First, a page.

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  3. Actually, when you say "pencil crayon," I think of those thin crayons that have plastic twist-up dispensers. Like mechanical pencils, but they're crayons. Some teachers here really like them because the kids are less likely to grip too hard and break them. So entirely different product to me (I think Crayola calls them Twistables, if you wanna Google).

    I use slack/slacker, various versions of frig, frak, etc, and housecoat. However, bathrobe and housecoat are not interchangeable to me. A bathrobe is a wrap and tie garment, used for interim wear between bath and dressing or for adding extra warmth to pajamas. A housecoat has a closure in front (usually zip, sometimes buttons) and is worn for cleaning/cooking/lounging when you don't want to get your clothing messy. My grandmother wore housecoats and I associate them with that generation, although stores and some patterns still carry them. Hmm, now I think I could use a housecoat....

    Randy is still around in the U.S., although it's use in that sense is archaic and people my age or younger really don't talk that way.

    I have never seen SCTV but the comedy sketch shows always had so much talent. I loved In Living Color as a kid, and that's where Jim Carrey among others got his start. We don't really have anything like that now.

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    1. How strange. I really didn't know that pencil crayon was Canadian. My Aussie friend sees the distinction of housecoat vs bath robe like you, he pointed to Sherlock Holmes books he's been reading as the source.

      I can't say I would use the word randy either, but I'm glad to hear I'm not the only one who knows of it.

      In addition to Rick Moranis and Dave Thomas, SCTV had Eugene Levy, Martin Short, John Candy, Katherine O'Hara and Andrea Martin (and others). It's just crazy. Don't forget that fly girl J-Lo, she was on In Living Color too. ;)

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  4. I didn't know pencil crayon was a Canjun thing. Don't forget about poutine, butter tarts, jam busters (in Winnipeg), and here's a strange one, chesterfield and I think serviette. All Canadian terms as well.

    I think there is also some differences with the east and west coast, deke, giv'n'r, rippers, had the biscuit, are all terms I have never heard used here on the left side of the country.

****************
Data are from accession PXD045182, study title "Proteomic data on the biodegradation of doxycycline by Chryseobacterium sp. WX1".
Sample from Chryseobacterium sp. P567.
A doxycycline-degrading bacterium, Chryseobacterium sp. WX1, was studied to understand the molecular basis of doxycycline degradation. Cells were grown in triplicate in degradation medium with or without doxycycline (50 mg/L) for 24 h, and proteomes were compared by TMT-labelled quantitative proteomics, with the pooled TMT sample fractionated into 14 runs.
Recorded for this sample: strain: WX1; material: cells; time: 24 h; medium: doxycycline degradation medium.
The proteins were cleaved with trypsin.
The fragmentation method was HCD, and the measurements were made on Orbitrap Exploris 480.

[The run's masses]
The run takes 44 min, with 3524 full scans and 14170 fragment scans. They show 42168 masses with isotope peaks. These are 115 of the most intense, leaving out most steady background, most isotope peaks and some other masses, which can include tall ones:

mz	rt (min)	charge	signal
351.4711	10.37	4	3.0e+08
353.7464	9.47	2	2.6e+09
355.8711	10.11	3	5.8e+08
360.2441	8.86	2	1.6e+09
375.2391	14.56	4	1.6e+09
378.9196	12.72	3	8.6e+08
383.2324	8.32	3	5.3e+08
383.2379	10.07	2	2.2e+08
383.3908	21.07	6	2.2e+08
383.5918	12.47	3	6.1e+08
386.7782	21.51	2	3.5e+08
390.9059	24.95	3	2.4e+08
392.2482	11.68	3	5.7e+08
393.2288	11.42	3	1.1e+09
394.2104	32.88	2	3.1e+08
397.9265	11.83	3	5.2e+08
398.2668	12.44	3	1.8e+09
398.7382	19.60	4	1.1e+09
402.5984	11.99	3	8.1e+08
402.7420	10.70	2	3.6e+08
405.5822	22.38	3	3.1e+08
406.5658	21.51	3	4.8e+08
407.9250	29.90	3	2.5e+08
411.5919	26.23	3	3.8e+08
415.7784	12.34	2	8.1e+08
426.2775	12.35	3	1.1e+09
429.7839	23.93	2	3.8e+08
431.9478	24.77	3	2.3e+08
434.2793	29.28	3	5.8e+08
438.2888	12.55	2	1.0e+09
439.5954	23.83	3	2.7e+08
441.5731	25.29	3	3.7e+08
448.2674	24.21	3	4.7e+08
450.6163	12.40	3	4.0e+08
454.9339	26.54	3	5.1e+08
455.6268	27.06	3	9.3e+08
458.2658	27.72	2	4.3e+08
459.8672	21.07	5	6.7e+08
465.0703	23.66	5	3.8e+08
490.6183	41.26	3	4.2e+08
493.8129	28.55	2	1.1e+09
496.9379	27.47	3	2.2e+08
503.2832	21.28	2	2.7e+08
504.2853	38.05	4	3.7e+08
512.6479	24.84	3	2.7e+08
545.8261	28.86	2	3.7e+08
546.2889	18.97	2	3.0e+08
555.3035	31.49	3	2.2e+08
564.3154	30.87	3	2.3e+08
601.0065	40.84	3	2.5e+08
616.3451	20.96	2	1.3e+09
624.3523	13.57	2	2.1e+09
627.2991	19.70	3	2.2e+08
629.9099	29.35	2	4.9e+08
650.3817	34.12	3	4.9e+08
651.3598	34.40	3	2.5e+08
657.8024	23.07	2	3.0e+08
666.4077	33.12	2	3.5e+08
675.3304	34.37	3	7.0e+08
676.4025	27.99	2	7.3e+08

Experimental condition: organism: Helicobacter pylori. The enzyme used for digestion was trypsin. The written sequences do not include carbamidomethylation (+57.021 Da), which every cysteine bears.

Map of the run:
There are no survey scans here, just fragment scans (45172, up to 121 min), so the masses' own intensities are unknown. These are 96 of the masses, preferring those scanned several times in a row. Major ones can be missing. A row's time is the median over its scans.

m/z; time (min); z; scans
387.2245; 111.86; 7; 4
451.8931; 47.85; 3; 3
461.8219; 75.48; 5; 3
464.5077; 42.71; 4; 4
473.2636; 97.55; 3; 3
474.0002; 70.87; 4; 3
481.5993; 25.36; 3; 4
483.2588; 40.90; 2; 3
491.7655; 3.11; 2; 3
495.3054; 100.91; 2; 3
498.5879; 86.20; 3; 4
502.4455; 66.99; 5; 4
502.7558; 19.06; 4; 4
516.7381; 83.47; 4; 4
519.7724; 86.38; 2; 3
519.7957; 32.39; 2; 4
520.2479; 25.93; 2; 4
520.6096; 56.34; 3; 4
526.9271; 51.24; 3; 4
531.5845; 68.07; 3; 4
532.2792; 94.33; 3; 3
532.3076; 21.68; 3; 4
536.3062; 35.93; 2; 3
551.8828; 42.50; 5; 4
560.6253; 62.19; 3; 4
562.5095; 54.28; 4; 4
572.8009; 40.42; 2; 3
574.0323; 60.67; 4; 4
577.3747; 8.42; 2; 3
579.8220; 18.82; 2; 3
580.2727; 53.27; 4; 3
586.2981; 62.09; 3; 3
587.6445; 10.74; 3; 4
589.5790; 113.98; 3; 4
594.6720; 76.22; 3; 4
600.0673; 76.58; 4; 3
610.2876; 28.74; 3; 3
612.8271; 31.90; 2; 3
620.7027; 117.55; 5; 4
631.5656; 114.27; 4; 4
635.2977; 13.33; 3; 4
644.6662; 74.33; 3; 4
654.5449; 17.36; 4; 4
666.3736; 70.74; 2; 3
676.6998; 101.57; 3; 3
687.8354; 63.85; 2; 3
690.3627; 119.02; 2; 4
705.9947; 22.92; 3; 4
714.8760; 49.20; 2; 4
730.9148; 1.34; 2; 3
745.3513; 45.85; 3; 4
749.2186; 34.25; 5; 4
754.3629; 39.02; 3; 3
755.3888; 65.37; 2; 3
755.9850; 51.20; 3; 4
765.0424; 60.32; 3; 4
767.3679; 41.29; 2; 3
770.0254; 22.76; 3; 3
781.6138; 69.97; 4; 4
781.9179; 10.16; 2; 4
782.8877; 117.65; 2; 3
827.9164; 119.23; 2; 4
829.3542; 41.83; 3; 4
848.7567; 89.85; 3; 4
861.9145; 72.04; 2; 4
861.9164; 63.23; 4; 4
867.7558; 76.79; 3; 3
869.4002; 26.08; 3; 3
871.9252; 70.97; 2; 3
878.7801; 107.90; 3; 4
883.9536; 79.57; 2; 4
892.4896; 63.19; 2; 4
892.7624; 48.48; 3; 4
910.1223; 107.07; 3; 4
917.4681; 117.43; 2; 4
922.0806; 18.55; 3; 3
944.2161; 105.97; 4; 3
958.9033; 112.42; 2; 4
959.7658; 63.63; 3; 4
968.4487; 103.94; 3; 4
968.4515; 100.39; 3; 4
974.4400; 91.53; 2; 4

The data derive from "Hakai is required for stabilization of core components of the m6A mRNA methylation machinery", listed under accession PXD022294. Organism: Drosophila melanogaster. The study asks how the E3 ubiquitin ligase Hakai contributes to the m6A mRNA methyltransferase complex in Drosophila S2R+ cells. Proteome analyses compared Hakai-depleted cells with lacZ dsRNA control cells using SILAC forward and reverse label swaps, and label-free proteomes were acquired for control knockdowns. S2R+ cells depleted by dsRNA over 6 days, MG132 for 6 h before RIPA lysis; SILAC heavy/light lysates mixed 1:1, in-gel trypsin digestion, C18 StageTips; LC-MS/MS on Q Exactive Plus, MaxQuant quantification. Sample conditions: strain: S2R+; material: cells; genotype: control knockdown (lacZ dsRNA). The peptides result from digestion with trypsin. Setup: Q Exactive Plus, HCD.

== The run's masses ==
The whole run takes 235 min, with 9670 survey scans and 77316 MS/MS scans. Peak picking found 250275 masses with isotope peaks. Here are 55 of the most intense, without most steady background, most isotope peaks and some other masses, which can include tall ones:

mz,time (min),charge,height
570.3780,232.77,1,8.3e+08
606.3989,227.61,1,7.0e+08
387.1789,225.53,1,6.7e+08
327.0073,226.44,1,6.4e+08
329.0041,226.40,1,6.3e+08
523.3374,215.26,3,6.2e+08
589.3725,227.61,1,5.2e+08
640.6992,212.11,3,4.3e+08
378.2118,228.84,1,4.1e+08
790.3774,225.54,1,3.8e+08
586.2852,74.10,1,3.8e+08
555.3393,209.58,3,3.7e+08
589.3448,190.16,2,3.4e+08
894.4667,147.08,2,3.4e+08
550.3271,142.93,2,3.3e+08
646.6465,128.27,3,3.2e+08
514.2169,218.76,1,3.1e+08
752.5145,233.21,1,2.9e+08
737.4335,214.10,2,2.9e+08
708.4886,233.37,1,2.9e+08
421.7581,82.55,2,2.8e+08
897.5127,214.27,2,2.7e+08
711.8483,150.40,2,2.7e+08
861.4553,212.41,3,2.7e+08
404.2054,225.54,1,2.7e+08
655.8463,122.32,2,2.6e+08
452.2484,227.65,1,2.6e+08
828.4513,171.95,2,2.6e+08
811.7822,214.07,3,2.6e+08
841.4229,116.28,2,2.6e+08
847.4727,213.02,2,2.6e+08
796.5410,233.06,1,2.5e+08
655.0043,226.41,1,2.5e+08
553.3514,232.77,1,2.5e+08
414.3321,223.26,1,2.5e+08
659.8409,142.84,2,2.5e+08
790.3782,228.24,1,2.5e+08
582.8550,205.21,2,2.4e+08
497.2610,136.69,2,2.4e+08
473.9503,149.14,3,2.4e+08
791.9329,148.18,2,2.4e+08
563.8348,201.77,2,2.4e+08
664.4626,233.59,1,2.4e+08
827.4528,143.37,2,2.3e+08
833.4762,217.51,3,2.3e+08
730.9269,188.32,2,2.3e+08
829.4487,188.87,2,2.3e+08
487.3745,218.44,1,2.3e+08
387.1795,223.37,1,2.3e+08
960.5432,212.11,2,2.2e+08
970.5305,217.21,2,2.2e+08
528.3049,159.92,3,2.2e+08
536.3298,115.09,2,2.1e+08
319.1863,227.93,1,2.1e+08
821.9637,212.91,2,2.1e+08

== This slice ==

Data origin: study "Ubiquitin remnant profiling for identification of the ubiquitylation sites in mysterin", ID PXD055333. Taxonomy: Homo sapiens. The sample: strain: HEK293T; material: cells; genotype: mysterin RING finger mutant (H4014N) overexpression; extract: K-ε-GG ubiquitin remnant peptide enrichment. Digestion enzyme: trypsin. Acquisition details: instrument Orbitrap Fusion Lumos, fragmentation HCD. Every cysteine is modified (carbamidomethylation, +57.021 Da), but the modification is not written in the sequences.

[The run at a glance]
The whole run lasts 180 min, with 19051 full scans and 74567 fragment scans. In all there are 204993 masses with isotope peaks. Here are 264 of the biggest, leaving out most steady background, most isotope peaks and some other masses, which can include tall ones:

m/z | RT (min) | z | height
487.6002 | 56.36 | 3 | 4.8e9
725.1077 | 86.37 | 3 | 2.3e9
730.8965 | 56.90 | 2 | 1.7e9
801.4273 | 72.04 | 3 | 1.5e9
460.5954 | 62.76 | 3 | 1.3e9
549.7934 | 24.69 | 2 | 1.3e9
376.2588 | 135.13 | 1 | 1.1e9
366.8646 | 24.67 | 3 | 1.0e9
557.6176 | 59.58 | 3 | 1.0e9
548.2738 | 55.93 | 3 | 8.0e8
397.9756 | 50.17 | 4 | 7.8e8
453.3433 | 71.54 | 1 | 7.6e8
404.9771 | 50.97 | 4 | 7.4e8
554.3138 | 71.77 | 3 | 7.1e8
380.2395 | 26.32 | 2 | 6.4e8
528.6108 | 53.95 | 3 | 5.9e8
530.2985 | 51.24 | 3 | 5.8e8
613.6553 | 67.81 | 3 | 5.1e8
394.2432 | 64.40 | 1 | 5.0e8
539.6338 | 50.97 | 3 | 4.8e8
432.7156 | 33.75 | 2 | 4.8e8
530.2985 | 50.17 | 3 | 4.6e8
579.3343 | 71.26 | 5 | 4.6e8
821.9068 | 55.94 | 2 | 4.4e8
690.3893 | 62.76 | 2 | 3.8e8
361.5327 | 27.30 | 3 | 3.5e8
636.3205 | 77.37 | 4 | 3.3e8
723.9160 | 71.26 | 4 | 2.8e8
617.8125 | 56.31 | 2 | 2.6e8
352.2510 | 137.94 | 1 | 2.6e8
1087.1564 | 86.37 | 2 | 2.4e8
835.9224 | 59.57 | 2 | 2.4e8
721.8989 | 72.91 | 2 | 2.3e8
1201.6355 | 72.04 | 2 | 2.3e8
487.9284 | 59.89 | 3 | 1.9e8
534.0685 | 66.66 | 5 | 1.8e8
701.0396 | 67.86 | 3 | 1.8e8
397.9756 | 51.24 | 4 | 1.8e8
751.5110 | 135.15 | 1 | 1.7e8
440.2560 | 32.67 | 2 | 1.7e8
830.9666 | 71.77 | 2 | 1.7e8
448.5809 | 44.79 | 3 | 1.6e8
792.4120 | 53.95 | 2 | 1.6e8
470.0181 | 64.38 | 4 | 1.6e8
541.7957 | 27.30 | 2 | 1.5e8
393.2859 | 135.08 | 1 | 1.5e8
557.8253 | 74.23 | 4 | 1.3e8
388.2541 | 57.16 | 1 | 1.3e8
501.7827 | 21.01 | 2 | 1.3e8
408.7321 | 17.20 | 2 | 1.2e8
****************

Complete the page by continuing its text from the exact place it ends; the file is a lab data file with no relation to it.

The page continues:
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    1. Apparently pencil crayon is a Canadian thing with two Americans utterly baffled, I asked an Aussie friend last night and he didn't know it either. I learned of jam busters marrying a Manitoban. What is a world without butter tarts and Nanaimo bars (although apparently Starbucks has spread this one around) like? I can see serviette being a borrowed French word.
      Mr. Lina and my Aussie friend knew deke but think of it soley for hockey, apparently the "Triple Deke" is a move used in the Mighty Ducks movie.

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  5. I am completely lost. None of those words sound somewhat familiar? Haw I been living on the wrong planet my entire life?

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    1. Oh I think it's us not you. I really didn't know that those weren't words known elsewhere, it's been enlightening.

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  6. Pencil crayon's a Canadianism? Weird. "Coloured pencil" sounds so cumbersome and formal. I'd never heard "deke" or "rippers" (but then Saskatchewan hasn't got strippers, or rather the LB won't licence strip joints and all the non-licensed ones go out of business within six months, so it never came up much)

    Have you ever seen a book called "Canajan, Eh?"? It's a "Canadian" dictionary (I saw it in the early nineties, suspect it came out in the 80s). A lot of the terms were fairly eastern-specific, though. Like "Tranna" for Toronto.

    Love the hosers. :)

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    1. There are a ton of words that I know are just regional things, like your bunnyhug or jam busters or products like Coffee Crisp and Smarties.

      Wha? No strippers? How did I miss this? I mean, I know some weird alcohol laws across Canada as they relate to outdoor advertising, but I didn't know there were not strippers. Or like Manitoba requires beer vendors to have rooms available to rent in case you manage to get hammered buying a case of beer. This is all bizarre to me.

      No, I haven't, I'll have to track it down. I felt like some of the words on that web site were a tad dated too.

      This is going back a few years, but Mondo Canuck (2002, should be used copies around) is a great book on Canadian pop culture by Geoff Pevere and Greig Diamond. Geoff actually came to my Canadian Studies class, really great speaker.